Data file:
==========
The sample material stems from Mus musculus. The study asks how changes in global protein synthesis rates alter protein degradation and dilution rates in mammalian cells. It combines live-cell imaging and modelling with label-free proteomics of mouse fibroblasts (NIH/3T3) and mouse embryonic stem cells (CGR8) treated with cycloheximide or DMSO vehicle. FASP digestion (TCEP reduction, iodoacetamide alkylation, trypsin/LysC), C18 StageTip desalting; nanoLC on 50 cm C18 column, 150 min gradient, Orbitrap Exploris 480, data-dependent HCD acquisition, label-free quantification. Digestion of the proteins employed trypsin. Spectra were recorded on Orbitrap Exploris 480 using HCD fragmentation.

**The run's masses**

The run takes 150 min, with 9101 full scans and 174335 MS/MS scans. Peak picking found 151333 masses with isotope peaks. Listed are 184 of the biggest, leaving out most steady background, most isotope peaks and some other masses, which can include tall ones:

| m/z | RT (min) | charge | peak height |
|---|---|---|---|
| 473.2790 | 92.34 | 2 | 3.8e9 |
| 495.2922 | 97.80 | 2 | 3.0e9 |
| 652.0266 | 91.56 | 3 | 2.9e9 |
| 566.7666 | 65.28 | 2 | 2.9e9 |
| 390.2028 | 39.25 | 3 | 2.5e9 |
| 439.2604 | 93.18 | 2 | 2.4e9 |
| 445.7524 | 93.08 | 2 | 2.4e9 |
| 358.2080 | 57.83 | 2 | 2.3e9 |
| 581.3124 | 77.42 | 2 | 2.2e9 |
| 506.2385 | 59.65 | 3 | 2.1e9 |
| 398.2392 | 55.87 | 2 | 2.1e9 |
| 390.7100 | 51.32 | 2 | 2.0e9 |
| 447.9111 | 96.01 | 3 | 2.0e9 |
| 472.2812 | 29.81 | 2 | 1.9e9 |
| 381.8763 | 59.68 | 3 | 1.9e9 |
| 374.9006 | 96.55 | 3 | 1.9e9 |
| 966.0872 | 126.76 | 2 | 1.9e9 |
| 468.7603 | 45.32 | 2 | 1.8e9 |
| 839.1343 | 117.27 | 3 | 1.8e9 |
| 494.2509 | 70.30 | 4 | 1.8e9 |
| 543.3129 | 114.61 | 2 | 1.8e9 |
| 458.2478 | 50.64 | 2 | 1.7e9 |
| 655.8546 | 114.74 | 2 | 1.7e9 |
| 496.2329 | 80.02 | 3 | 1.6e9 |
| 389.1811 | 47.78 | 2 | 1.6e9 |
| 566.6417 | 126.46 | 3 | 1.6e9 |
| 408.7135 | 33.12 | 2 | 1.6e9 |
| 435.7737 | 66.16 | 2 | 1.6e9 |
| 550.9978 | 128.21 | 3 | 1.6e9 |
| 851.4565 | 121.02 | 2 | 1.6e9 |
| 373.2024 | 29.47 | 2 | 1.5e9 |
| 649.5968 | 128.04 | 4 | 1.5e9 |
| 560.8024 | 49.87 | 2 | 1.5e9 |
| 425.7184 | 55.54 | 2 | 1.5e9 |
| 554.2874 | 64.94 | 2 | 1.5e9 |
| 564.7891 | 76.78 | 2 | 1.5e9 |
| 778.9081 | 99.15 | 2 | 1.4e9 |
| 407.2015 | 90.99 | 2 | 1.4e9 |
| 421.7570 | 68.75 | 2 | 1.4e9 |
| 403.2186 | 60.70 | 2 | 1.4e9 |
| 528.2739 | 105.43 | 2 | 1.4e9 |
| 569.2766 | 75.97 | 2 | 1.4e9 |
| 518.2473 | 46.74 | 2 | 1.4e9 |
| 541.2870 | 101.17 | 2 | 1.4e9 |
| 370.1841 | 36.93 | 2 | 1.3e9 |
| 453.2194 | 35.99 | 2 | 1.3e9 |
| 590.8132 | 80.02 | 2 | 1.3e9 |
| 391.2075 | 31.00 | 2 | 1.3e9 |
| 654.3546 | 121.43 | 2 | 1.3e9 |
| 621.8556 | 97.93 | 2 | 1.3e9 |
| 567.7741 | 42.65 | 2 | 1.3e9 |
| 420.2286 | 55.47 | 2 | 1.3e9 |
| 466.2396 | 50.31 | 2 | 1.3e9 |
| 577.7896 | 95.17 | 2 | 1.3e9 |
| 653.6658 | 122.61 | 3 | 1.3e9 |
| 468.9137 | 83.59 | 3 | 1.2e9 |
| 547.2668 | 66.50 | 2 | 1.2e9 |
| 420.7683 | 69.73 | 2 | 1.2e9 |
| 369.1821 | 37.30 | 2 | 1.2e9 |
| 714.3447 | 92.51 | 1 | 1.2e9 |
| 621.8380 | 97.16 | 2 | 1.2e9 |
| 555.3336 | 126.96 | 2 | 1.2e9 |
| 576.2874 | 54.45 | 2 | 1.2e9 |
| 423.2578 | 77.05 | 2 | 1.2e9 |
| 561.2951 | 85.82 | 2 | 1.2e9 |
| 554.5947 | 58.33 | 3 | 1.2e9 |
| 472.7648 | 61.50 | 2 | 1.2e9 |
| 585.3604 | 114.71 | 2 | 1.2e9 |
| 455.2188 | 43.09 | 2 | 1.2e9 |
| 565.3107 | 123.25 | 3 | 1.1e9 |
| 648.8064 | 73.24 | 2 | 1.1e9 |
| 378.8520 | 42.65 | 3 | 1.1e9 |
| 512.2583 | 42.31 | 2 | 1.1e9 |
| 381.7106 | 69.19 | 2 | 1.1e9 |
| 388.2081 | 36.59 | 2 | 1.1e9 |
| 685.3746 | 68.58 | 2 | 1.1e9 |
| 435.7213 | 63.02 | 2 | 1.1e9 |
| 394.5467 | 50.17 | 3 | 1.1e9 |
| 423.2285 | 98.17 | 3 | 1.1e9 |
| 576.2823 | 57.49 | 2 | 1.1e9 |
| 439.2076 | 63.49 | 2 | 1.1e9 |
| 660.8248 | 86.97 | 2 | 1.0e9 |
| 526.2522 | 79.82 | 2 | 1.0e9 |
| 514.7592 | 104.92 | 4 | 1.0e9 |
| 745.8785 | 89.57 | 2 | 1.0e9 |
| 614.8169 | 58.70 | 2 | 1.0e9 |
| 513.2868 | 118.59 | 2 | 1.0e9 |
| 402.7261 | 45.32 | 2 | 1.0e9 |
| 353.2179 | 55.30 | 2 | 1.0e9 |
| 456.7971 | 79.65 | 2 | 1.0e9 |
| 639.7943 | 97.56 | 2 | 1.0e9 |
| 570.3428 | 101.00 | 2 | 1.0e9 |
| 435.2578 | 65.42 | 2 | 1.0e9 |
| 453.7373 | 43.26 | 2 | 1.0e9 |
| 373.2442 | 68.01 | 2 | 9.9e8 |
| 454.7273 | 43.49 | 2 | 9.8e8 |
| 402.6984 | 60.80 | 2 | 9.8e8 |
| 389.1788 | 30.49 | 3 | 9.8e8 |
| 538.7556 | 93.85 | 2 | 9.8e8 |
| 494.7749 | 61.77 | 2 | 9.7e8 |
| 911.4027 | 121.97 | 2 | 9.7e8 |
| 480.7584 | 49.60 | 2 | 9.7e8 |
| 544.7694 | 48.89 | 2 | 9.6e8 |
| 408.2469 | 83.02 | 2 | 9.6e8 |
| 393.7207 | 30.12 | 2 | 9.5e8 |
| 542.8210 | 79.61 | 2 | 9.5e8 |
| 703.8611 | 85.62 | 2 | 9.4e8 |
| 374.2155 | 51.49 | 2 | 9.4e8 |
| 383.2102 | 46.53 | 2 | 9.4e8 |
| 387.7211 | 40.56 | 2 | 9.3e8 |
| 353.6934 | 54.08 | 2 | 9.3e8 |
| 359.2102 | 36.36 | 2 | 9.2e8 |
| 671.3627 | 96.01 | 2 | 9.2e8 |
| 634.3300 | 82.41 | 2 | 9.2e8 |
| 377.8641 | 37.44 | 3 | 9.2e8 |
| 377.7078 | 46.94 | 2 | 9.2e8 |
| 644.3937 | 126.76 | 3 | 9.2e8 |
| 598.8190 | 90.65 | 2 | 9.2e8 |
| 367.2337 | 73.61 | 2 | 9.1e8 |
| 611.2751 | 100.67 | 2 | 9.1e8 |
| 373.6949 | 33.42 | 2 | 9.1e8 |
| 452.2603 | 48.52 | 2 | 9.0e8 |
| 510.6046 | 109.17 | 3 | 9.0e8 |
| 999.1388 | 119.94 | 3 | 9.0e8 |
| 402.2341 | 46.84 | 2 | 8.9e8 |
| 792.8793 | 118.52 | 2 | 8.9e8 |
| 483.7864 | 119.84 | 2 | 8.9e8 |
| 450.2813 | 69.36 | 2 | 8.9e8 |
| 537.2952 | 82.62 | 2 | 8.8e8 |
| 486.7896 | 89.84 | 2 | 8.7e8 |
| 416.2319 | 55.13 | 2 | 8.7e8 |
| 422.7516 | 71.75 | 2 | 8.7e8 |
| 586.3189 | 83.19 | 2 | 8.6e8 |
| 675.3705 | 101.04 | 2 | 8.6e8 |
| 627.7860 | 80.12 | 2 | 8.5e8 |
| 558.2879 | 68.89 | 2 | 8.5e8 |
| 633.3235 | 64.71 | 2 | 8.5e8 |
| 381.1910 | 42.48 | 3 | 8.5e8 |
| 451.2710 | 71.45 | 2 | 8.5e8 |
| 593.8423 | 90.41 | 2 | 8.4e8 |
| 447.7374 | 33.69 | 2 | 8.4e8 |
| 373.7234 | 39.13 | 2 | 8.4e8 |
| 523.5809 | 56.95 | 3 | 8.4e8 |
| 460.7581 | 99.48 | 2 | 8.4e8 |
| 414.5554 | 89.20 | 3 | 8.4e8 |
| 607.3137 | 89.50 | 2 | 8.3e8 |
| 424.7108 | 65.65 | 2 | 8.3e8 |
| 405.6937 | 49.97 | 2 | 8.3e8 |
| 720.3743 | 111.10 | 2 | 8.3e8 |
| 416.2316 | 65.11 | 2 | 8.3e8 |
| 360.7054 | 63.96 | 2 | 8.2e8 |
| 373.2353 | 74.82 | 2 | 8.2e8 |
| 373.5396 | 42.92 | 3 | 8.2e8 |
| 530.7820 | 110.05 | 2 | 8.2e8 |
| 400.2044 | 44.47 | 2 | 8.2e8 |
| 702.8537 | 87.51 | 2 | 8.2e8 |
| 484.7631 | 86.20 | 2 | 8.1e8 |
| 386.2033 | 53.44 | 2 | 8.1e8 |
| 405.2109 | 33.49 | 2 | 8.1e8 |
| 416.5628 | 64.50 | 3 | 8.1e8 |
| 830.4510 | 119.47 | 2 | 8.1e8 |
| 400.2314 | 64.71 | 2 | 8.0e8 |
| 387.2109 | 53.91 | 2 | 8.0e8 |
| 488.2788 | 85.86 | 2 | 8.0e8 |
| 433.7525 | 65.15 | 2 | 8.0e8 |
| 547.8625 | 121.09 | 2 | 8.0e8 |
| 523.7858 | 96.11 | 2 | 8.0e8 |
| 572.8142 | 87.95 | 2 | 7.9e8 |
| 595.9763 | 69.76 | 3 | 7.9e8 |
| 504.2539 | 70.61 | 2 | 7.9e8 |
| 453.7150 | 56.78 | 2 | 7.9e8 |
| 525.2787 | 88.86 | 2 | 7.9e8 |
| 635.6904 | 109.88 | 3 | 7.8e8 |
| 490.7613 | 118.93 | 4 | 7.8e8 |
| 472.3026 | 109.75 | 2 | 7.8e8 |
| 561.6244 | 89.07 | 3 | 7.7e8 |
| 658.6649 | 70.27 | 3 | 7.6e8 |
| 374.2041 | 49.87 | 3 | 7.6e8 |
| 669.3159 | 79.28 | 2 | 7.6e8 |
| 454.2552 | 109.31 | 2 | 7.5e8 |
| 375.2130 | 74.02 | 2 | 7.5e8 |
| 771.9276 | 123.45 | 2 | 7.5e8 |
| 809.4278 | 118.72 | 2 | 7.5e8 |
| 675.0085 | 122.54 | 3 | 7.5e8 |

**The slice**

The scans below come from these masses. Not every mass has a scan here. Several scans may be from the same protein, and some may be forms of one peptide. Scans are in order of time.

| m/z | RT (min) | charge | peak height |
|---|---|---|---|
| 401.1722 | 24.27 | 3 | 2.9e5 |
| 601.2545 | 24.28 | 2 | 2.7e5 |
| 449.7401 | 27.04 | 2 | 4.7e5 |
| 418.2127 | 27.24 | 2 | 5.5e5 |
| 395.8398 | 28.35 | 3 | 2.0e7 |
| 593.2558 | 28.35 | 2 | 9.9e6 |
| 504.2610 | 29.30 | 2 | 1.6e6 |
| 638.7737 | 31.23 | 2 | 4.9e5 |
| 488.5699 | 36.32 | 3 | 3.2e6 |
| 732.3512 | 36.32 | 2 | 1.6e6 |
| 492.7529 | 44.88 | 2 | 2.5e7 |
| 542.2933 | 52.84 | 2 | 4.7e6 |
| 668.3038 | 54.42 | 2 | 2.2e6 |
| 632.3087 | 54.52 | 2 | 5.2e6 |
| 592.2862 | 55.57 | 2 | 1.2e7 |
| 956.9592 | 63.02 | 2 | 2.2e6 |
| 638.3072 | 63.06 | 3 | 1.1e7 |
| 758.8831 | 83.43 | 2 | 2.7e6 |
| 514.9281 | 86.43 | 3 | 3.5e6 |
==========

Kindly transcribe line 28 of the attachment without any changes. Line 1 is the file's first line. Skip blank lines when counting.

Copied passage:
| 655.8546 | 114.74 | 2 | 1.7e9 |